Winter 2008-09 Outlook
Updated November 21, 2008 - Jeff Boyne

Similar
Winters
Winter Climatology
La Crosse, WI
Rochester, MN

On November 20, 2008, NOAA's Climate Prediction Center (CPC) released their last outlook for the 2008-09 meteorological winter (December 1, 2008 to February 28, 2009).  They are forecasting above normal temperatures across southeast Minnesota, northeast Iowa, and western Wisconsin.  Meanwhile their precipitation forecast is for equal chances of above normal, below normal, and near normal precipitation. See information below for additional historical climate information relevant to this upcoming winter.

Climate Prediction Center (CPC) Outlook

CPC Temperature Outlook:

For the upcoming 2008-09 winter, NOAA's Climate Prediction Center (CPC) is forecasting warmer-than-normal temperatures across much of the eastern half of the United States, western Hawaiian Islands, and Alaska.  Their highest probabilities for above normal temperatures is located across the Central Plains and Mid Mississippi River Valley (Missouri, eastern Kansas, Oklahoma, and northern and eastern Arkansas). Winter 2008-09 U.S. Temperature Outlook
CPC's Winter 2008-09
U. S. Temperature Outlook

This forecast represents a southward shift of the highest probabilities of above normal temperatures from the Upper Mississippi River Valley and Great Lakes to the Central Plains and Mid Mississippi River Valley.  The reason for this shift was some conflicting information in their statistical tools and probabilistic models across the Upper Mississippi River Valley.  This lowered their confidence that this winter would be warmer-than-normal in this region of the country. 

While their probabilities still favor above-normal temperatures across southeast Minnesota, northeast Iowa, and western Wisconsin for this upcoming winter, the chances have decreased some and this in turn has raised the probabilities that this winter could end up being colder-than-normal.  For example, in La Crosse WI the October 16th temperature outlook the terciles were broken up as follows:  51% above normal, 34 percent near normal, and 15 percent below normal.  In the November 20th outlook, these terciles had changed to the following:  37% above normal, 34 percent near normal, and 29 percent below normal.   Below is a list of the downscaled temperature probabilities for various locations in the Upper Mississippi River Valley.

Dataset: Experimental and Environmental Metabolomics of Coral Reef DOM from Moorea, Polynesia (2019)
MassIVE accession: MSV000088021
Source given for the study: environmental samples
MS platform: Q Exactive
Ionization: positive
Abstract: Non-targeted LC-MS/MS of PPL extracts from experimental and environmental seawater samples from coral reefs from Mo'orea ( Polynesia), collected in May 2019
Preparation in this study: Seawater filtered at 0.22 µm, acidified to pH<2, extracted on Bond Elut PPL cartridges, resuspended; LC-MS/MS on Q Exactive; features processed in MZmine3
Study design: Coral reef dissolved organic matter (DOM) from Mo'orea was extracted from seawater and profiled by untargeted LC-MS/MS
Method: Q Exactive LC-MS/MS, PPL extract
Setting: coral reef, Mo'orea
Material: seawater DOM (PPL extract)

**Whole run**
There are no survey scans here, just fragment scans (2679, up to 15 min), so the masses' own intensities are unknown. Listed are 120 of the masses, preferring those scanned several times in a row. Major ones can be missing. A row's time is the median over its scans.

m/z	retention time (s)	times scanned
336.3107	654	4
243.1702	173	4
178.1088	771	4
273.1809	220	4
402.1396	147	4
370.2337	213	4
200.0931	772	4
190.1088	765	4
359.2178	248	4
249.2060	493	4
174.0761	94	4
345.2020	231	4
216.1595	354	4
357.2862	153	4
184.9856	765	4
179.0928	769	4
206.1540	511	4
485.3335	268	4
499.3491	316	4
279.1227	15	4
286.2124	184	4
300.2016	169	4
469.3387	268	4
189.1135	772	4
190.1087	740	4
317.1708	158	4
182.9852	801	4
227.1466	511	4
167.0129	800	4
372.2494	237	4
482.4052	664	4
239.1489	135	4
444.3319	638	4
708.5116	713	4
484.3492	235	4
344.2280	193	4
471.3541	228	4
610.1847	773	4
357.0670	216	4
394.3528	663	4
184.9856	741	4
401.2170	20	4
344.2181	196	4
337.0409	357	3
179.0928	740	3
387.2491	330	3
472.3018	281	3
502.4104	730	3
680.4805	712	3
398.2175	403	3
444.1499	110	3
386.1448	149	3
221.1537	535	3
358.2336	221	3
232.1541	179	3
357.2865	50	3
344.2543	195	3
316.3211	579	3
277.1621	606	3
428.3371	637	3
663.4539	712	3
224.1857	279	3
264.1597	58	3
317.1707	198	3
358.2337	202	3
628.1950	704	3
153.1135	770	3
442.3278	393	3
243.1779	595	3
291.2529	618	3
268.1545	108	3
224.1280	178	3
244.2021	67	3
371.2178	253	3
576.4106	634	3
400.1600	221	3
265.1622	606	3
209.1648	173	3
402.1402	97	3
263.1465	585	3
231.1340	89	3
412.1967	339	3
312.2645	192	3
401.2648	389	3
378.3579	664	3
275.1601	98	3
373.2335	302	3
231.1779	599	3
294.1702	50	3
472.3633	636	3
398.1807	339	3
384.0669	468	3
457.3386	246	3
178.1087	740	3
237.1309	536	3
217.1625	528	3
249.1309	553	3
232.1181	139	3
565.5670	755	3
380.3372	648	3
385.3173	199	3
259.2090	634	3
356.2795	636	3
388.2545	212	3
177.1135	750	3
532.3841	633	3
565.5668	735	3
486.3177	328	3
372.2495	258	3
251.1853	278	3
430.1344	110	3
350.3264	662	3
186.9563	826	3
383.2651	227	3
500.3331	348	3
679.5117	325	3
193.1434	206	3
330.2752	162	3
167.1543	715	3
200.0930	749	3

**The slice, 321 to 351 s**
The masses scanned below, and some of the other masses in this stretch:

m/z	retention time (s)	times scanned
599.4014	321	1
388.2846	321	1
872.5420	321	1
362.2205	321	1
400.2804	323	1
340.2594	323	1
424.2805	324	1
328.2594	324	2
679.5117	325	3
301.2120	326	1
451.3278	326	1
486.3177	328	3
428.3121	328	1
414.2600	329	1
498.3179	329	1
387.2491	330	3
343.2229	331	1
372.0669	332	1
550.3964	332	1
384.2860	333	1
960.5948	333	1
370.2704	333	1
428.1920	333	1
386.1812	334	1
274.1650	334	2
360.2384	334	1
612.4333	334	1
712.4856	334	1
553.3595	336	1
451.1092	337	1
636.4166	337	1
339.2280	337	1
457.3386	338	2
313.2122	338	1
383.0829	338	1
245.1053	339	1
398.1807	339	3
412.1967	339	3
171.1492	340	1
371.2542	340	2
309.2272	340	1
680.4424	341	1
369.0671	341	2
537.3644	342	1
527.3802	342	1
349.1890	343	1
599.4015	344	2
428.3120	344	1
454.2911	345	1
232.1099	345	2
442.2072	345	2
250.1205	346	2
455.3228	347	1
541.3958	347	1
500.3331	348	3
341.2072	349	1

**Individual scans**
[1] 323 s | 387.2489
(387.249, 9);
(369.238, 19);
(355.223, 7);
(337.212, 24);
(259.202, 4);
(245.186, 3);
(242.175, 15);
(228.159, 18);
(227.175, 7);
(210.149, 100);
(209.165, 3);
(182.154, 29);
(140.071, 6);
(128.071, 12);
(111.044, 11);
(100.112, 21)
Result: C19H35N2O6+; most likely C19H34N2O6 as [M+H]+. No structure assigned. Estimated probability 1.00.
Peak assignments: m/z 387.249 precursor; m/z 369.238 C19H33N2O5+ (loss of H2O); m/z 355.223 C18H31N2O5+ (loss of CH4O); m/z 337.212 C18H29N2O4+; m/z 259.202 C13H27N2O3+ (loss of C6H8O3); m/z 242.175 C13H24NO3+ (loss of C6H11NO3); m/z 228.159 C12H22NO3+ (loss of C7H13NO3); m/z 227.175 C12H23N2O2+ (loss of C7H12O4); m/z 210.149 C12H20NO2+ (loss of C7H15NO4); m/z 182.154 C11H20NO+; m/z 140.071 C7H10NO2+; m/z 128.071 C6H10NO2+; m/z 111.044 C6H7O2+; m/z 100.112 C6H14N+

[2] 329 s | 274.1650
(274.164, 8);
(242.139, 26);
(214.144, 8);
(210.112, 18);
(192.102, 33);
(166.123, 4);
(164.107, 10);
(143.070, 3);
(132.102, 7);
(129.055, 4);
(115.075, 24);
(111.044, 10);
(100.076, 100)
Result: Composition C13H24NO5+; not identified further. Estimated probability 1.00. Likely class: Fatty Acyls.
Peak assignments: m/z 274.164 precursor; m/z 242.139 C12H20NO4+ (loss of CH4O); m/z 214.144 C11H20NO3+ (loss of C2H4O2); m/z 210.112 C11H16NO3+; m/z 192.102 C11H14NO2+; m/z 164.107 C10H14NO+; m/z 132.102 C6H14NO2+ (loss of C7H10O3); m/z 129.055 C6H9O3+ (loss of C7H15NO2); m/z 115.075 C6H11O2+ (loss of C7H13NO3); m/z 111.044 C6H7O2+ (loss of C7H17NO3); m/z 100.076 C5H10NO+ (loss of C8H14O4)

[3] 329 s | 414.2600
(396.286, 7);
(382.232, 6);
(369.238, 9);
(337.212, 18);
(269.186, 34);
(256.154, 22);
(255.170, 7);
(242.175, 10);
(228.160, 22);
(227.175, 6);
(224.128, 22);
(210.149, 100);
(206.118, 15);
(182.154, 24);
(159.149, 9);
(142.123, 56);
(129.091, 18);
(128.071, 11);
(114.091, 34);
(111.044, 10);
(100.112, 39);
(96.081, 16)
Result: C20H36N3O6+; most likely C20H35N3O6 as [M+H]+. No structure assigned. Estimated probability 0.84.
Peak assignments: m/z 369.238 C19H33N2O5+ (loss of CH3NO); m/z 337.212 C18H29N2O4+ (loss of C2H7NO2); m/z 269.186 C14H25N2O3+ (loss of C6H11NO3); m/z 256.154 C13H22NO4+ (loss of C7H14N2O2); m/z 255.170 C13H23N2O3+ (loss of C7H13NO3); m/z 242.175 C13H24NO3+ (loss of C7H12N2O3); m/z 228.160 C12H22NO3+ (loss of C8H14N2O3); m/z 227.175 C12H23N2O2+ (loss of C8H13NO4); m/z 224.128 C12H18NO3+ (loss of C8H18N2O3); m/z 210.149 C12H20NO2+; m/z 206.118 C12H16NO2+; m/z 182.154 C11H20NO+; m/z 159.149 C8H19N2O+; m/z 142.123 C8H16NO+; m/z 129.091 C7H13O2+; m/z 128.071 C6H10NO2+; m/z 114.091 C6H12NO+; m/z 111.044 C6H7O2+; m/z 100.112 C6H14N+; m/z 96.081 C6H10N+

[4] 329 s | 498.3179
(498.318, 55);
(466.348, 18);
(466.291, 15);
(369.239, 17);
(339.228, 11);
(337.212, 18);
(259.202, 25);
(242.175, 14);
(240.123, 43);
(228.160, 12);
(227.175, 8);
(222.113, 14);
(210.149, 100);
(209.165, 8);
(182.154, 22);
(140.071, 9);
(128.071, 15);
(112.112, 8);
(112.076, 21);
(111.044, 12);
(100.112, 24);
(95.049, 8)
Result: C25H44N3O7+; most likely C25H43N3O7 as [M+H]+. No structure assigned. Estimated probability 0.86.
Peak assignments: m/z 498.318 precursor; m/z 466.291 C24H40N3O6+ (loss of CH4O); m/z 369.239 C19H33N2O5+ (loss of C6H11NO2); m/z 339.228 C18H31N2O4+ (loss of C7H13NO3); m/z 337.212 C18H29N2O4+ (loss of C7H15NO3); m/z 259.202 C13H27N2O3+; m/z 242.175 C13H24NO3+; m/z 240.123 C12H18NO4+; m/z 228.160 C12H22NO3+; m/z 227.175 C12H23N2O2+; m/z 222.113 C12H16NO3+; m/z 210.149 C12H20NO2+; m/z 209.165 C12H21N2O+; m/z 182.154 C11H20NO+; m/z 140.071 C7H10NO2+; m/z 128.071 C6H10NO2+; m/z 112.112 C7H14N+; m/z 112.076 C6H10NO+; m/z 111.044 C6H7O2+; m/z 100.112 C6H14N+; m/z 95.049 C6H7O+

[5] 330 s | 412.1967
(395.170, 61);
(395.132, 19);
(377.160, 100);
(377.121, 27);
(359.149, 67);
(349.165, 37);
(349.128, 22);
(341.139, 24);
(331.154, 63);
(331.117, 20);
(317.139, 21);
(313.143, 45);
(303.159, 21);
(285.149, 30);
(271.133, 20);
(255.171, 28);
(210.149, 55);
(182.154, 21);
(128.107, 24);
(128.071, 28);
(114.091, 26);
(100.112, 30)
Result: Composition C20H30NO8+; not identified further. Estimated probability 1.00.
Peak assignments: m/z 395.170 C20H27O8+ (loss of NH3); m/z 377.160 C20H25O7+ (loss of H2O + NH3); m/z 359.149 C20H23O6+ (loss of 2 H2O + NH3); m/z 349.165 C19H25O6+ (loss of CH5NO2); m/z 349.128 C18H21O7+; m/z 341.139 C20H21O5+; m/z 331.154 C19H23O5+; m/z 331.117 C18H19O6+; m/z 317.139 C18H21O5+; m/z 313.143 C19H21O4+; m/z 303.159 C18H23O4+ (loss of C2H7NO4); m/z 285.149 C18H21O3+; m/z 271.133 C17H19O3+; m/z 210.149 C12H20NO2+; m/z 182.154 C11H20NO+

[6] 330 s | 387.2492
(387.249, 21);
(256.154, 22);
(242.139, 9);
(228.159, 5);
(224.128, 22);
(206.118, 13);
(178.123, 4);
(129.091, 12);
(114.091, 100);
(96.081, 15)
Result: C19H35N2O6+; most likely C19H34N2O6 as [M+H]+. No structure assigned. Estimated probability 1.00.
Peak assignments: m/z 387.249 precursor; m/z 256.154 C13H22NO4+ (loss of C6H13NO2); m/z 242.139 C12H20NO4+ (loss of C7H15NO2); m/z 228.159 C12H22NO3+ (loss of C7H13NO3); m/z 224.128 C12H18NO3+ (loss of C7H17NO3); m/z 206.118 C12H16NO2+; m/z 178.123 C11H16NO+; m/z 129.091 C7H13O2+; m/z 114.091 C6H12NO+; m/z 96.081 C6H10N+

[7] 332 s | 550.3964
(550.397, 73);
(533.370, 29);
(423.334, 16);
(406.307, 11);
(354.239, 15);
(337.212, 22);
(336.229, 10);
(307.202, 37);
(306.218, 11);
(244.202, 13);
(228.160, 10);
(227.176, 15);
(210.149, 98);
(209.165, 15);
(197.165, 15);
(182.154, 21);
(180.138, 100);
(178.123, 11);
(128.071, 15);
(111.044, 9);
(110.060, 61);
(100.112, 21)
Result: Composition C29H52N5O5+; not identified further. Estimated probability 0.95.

CPC Temperature Probabilities for the 2008-09 Winter
Region
Location
County
Dec-Feb Temperature Probabilities
Northeast Iowa Charles City Floyd 42% - Above (Higher than 18.9F)
33% - Near Normal (14.8-18.9F)
25% - Below (Lower than 14.8F)
Decorah Winneshiek 42% - Above (Higher than 20.3F)
34% - Near Normal (16.4-20.3F)
24% - Below (Lower than 16.4F)
Fayette Fayette 42% - Above (Higher than 19.8F)
33% - Near Normal (15.9-19.8F)
25% - Below (Lower than 15.9F)
Southeast Minnesota Austin Mower 36% - Above (Higher than 16.6F)
34% - Near Normal (12.3-16.6F)
30% - Below (Lower than 12.3F)
Rochester Olmsted 36% - Above (Higher than 18.1F)
34% - Near Normal (14.0-18.1F)
30% - Below (Lower than 14.0F)
Western Wisconsin La Crosse La Crosse 37% - Above (Higher than 21.2F)
34% - Near Normal (17.3-21.2F)
29% - Below (Lower than 17.3F)
Lancaster Grant 42% - Above (Higher than 21.1F)
33% - Near Normal (17.3-21.1F)
25% - Below (Lower than 17.3F)
Mather 3NW Jackson 37% - Above (Higher than 19.4F)
34% - Near Normal (15.7-19.4F)
29% - Below (Lower than 15.7F)
Medford Taylor 36% - Above (Higher than 15.8F)
34% - Near Normal (12.1-15.8F)
30% - Below (Lower than 12.1F)
Viroqua Vernon 42% - Above (Higher than 18.9F)
33% - Near Normal (14.8-18.9F)
25% - Below (Lower than 14.8F)
For other seasonal temperature outlooks, consult the following experimental web site:
http://www.weather.gov/climate/l3mto.php

CPC Precipitation Outlook:

For the upcoming 2008-09 winter, NOAA's Climate Prediction Center (CPC) is forecasting below normal precipitation from Arizona to south Texas to the southeast United States.  Meanwhile they are forecasting above normal precipitation across eastern Colorado, southern Nebraska, Kansas, northern Texas, Oklahoma, Missouri, and Arkansas.  The remainder of the country will see equal chances for above normal, below normal, and near normal precipitation.
2008-09 Winter U.S. Precipitation Outlook
CPC's Winter 2008-09
U. S. Precipitation Outlook

Review of Past Winters with Similar Global Characteristics

Temperatures:

This upcoming winter will not be affected by either an El Niño or a  La Niña, so it will be classied as either a "Neutral" or "La Nada" winter. A review of twenty-three similar past winters suggest that there is a possibility that the winter of 2008-09 could end up being colder-than-normal.  A composite analysis of these winters showed that the average temperatures varied quite dramatically across Alaska, Canada, Northern Plains, Upper Mississippi River Valley, and Great Lakes.  While these regions have quite variable temperatures, Greenland is typically warmer-than-normal.  This is illustrated well in the two images below provided by NOAA's Earth System Research Laboratory.

Warmer-than-normal "Neutral' or "La Nada" Winters Colder-than-Normal "Neutral" or "La Nada" Winters
Warmer-than-Normal
"Neutral" or "La Nada" Winters
Colder-than-Normal
"Neutral" or "La Nada" Winters